Counsel Vouches for Client With Personal Story, Throws Away a Win

Like peppering a taut direct examination with a few leading questions or throwing some argument into a dramatic opening statement, an attorney vouching for a client or witness before the jury is improper, but rarely does it lead to much trouble.

The rule against vouching is easily understood. Cases should be decided on the evidence, and juries ought not consider the personal views of attorneys on any testimony. Courts consider this “vouching” for a witness, which improperly introduces unsworn testimony not subject to cross‐examination.

Disfavor of vouching dates back at least to Shakespeare’s “Othello,” when the Duke of Venice warned:

“To vouch this is no proof /

“Without more certain and more overt tests /

“Then these thin habits and poor likelihoods /

“Of modern seeming do prefer against him.”

Commenting on witness credibility is fair game for closing argument, but attorneys may not interject their personal beliefs on the veracity of testimony. People v. Townsend, 136 Ill.App.3d 385, 394 (1st Dist. 1985). When the prosecutor in Townsend told the jury he “believed both” state witnesses, the court deemed it improper but not so prejudicial as to warrant a new trial.

This proves a common outcome in appellate decisions regularly denouncing vouching but usually deeming it harmless error.

The Illinois Supreme Court, finding prosecutorial vouching had occurred in People v. Adams, 2012 IL 111168, ¶16, issued the usual rejoinder that the state’s comments “were improper and are to be avoided in the future” but reversed the appellate ruling that this amounted to plain error.

The 7th U.S. Circuit Court of Appeals likewise found improper and prejudicial vouching by a prosecutor who argued the testifying police officer had no incentive to lie and would dishonor himself by lying, yet concluded the vouching “was not seriously prejudicial” to the defendant. U.S. v. Alexander, 741 F.3d 866, 872 (7th Cir. 2014).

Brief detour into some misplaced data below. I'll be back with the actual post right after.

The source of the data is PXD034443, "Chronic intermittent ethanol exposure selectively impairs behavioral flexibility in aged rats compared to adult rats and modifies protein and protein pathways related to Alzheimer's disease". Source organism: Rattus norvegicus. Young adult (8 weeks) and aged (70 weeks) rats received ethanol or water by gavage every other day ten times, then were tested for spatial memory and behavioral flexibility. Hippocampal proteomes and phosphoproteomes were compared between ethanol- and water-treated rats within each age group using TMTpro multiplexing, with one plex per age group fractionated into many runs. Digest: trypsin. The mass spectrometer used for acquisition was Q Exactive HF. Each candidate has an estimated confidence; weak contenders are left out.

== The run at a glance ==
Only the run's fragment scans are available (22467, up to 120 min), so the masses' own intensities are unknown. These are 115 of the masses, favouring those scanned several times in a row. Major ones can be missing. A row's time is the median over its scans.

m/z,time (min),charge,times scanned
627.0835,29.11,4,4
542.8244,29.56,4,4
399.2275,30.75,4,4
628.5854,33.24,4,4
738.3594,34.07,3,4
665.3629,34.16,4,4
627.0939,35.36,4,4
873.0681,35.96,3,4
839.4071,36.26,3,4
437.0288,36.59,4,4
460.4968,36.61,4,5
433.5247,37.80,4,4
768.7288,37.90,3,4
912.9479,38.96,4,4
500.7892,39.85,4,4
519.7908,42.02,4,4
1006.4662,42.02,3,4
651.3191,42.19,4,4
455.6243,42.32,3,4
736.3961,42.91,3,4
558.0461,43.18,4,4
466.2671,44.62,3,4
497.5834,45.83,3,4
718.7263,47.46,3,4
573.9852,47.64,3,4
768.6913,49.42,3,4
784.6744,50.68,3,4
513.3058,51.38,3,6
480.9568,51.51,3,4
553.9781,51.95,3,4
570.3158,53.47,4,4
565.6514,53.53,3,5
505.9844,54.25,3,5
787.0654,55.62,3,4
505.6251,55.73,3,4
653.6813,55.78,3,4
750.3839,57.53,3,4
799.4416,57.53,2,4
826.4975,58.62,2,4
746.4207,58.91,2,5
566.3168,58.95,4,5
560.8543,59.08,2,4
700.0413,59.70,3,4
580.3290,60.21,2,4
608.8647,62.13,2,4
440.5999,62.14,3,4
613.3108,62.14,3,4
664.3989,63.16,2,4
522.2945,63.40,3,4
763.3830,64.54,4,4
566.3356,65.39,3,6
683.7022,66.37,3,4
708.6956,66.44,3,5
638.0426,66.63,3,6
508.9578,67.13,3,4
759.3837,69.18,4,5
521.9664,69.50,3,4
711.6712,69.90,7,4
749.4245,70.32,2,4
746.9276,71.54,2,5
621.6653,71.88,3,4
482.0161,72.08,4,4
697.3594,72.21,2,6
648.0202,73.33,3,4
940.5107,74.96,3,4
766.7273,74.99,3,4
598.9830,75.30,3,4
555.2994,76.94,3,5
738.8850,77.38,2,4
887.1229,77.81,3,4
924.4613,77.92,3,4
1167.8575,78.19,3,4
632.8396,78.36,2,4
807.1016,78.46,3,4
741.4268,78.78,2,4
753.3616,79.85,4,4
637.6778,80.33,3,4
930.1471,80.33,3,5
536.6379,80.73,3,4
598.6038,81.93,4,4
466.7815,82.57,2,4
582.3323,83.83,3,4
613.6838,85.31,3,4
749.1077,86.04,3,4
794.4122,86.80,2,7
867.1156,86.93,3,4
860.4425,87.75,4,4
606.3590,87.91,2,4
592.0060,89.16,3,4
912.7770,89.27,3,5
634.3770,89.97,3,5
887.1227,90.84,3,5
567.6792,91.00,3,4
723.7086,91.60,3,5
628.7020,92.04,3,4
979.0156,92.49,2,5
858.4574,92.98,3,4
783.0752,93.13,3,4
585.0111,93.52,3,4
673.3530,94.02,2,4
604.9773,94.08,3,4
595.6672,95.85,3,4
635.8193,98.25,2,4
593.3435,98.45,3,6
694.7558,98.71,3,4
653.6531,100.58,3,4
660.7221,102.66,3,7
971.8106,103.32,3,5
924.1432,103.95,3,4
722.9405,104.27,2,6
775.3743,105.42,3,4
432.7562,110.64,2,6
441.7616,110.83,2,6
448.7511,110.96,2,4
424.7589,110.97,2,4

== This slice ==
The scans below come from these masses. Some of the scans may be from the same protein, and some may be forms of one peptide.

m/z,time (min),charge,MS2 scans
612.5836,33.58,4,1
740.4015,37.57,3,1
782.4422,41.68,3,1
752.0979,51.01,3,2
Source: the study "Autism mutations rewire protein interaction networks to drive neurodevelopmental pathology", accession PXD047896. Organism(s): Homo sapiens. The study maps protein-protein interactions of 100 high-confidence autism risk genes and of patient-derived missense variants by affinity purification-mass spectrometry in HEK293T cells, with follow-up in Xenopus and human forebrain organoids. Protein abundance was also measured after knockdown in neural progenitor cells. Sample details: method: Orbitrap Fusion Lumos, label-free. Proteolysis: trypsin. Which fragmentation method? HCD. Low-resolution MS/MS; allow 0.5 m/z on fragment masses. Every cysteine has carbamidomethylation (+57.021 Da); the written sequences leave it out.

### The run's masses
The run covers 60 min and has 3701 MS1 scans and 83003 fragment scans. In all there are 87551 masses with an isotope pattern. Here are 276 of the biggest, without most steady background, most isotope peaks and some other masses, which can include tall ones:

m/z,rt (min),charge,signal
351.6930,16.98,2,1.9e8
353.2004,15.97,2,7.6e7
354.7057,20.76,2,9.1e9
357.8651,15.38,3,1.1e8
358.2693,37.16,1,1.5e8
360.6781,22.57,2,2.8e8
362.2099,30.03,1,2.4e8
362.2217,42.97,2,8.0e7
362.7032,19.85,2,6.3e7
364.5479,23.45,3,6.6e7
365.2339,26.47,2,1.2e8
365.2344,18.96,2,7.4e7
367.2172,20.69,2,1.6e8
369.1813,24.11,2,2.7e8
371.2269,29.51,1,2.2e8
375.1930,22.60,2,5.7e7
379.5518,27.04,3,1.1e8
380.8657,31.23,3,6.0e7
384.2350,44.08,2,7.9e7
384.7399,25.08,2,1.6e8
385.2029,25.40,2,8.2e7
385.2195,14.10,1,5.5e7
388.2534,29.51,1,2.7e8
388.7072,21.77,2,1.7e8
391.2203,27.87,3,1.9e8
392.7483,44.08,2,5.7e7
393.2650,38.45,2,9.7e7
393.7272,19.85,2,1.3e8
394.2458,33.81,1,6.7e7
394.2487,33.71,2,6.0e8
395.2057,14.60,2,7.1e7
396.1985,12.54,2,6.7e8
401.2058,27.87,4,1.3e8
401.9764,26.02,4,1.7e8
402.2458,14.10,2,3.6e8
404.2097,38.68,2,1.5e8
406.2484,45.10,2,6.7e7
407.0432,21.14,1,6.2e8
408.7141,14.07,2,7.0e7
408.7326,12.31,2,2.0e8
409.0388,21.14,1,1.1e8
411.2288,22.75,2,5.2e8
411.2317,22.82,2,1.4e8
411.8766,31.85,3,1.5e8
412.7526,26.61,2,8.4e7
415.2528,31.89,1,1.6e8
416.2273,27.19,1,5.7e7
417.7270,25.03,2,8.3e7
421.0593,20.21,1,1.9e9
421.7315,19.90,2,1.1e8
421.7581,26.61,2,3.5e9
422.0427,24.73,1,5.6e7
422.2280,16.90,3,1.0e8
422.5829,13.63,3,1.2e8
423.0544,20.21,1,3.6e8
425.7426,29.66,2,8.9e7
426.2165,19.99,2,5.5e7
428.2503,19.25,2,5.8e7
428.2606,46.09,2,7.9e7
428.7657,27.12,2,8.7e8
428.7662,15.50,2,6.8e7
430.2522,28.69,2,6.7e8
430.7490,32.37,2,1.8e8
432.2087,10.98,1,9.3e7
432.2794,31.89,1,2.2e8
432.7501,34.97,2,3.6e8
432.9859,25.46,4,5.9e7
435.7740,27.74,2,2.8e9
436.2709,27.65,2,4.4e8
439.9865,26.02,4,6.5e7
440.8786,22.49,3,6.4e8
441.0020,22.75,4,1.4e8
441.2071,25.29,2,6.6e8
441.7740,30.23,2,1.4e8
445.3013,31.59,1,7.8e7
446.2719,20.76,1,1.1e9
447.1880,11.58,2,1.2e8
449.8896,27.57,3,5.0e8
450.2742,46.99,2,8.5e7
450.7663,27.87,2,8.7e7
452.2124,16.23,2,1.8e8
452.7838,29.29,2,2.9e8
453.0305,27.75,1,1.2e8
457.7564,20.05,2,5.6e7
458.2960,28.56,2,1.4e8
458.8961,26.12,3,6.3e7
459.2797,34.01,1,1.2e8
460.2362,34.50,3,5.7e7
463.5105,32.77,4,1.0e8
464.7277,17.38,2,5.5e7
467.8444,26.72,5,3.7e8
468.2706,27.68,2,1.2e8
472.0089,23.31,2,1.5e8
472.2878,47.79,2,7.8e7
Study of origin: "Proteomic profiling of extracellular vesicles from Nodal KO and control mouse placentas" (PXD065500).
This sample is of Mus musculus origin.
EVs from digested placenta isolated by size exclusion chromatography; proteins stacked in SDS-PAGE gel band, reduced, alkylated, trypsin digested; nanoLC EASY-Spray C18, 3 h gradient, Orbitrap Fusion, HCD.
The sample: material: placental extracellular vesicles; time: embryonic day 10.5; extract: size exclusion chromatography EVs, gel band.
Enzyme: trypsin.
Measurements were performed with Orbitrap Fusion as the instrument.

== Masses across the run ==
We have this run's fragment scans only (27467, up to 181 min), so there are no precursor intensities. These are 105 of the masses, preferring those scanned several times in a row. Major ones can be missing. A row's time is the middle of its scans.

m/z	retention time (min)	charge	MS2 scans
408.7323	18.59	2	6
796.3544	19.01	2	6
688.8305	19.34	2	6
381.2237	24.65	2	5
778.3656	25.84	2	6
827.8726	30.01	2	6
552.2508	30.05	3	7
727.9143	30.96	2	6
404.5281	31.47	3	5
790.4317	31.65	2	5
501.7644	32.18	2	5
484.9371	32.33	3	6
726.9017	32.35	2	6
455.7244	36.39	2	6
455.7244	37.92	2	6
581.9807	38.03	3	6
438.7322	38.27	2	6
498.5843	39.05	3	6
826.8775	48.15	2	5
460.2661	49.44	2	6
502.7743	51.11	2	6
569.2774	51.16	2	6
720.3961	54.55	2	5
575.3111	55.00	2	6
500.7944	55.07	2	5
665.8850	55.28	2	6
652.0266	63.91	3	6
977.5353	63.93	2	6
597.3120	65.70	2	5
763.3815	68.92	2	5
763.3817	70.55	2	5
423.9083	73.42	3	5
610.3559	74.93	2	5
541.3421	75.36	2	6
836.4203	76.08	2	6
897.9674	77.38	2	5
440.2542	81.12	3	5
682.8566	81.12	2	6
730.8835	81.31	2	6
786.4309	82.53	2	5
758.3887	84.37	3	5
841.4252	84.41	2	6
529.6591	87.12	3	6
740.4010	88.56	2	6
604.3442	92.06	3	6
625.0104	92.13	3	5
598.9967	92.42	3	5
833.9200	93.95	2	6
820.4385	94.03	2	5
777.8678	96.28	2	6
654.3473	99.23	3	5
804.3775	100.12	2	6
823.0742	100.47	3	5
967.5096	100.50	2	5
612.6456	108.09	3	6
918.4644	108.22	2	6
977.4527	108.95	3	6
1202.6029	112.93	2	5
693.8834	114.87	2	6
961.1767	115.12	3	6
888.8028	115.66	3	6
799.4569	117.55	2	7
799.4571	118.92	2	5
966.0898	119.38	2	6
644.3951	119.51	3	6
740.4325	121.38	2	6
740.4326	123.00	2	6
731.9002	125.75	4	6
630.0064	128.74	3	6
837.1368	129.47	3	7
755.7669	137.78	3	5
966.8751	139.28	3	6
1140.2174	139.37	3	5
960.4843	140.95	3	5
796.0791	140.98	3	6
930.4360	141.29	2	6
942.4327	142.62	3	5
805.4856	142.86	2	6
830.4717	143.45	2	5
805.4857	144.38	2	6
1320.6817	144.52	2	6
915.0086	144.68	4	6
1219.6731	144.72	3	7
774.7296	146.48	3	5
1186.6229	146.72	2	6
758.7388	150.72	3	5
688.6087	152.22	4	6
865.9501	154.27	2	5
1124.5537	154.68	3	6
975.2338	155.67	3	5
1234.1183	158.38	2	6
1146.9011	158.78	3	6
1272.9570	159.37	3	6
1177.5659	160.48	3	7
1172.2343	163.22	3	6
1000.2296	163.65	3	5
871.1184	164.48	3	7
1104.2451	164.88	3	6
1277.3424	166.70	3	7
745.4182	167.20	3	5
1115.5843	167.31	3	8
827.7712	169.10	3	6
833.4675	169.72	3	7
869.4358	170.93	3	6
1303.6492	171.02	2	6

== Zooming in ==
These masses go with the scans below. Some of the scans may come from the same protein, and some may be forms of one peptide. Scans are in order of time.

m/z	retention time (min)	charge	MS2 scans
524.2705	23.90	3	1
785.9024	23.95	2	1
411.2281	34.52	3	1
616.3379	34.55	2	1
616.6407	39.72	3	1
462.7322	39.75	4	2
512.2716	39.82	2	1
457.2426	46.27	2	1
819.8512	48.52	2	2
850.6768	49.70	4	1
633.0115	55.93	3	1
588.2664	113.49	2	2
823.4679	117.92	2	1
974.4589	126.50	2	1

Vouching by counsel is equally improper in civil cases, and the Illinois appellate court’s response to such misconduct is usually just as tepid. When defense counsel in Northern Trust Bank v. Carl, 200 Ill.App.3d 773, 775 (1st Dist. 1990), closed by telling the jury he believed his client’s testimony and did not think he was lying — classic vouching — the court found mere harmless error.

Likewise, counsel’s description of the defendant’s president as “an honest person” who “has become a good friend of mine” and whom he is “proud to have the opportunity to represent” and to have known personally comprises “clearly improper” vouching. Canada Dry Corp. v. Nehi Beverage Company Inc., 723 F.2d 512, 526 (7th Cir. 1983).

Yet, the court viewed these “improper and erroneous” remarks as harmless error.

In the relatively few cases where improper vouching was not dismissed as harmless, the presence of other trial misconduct often led the court to determine the cumulative effect was the denial of a fair trial.

For example, the evidence was close in Koonce v. Pacilio, 307 Ill.App.3d 449, 456 (1st Dist. 1999), when defense counsel closed with his opinion that the defendants were “basically honest people” and offered his personal belief that defendants were “not responsible for this accident.”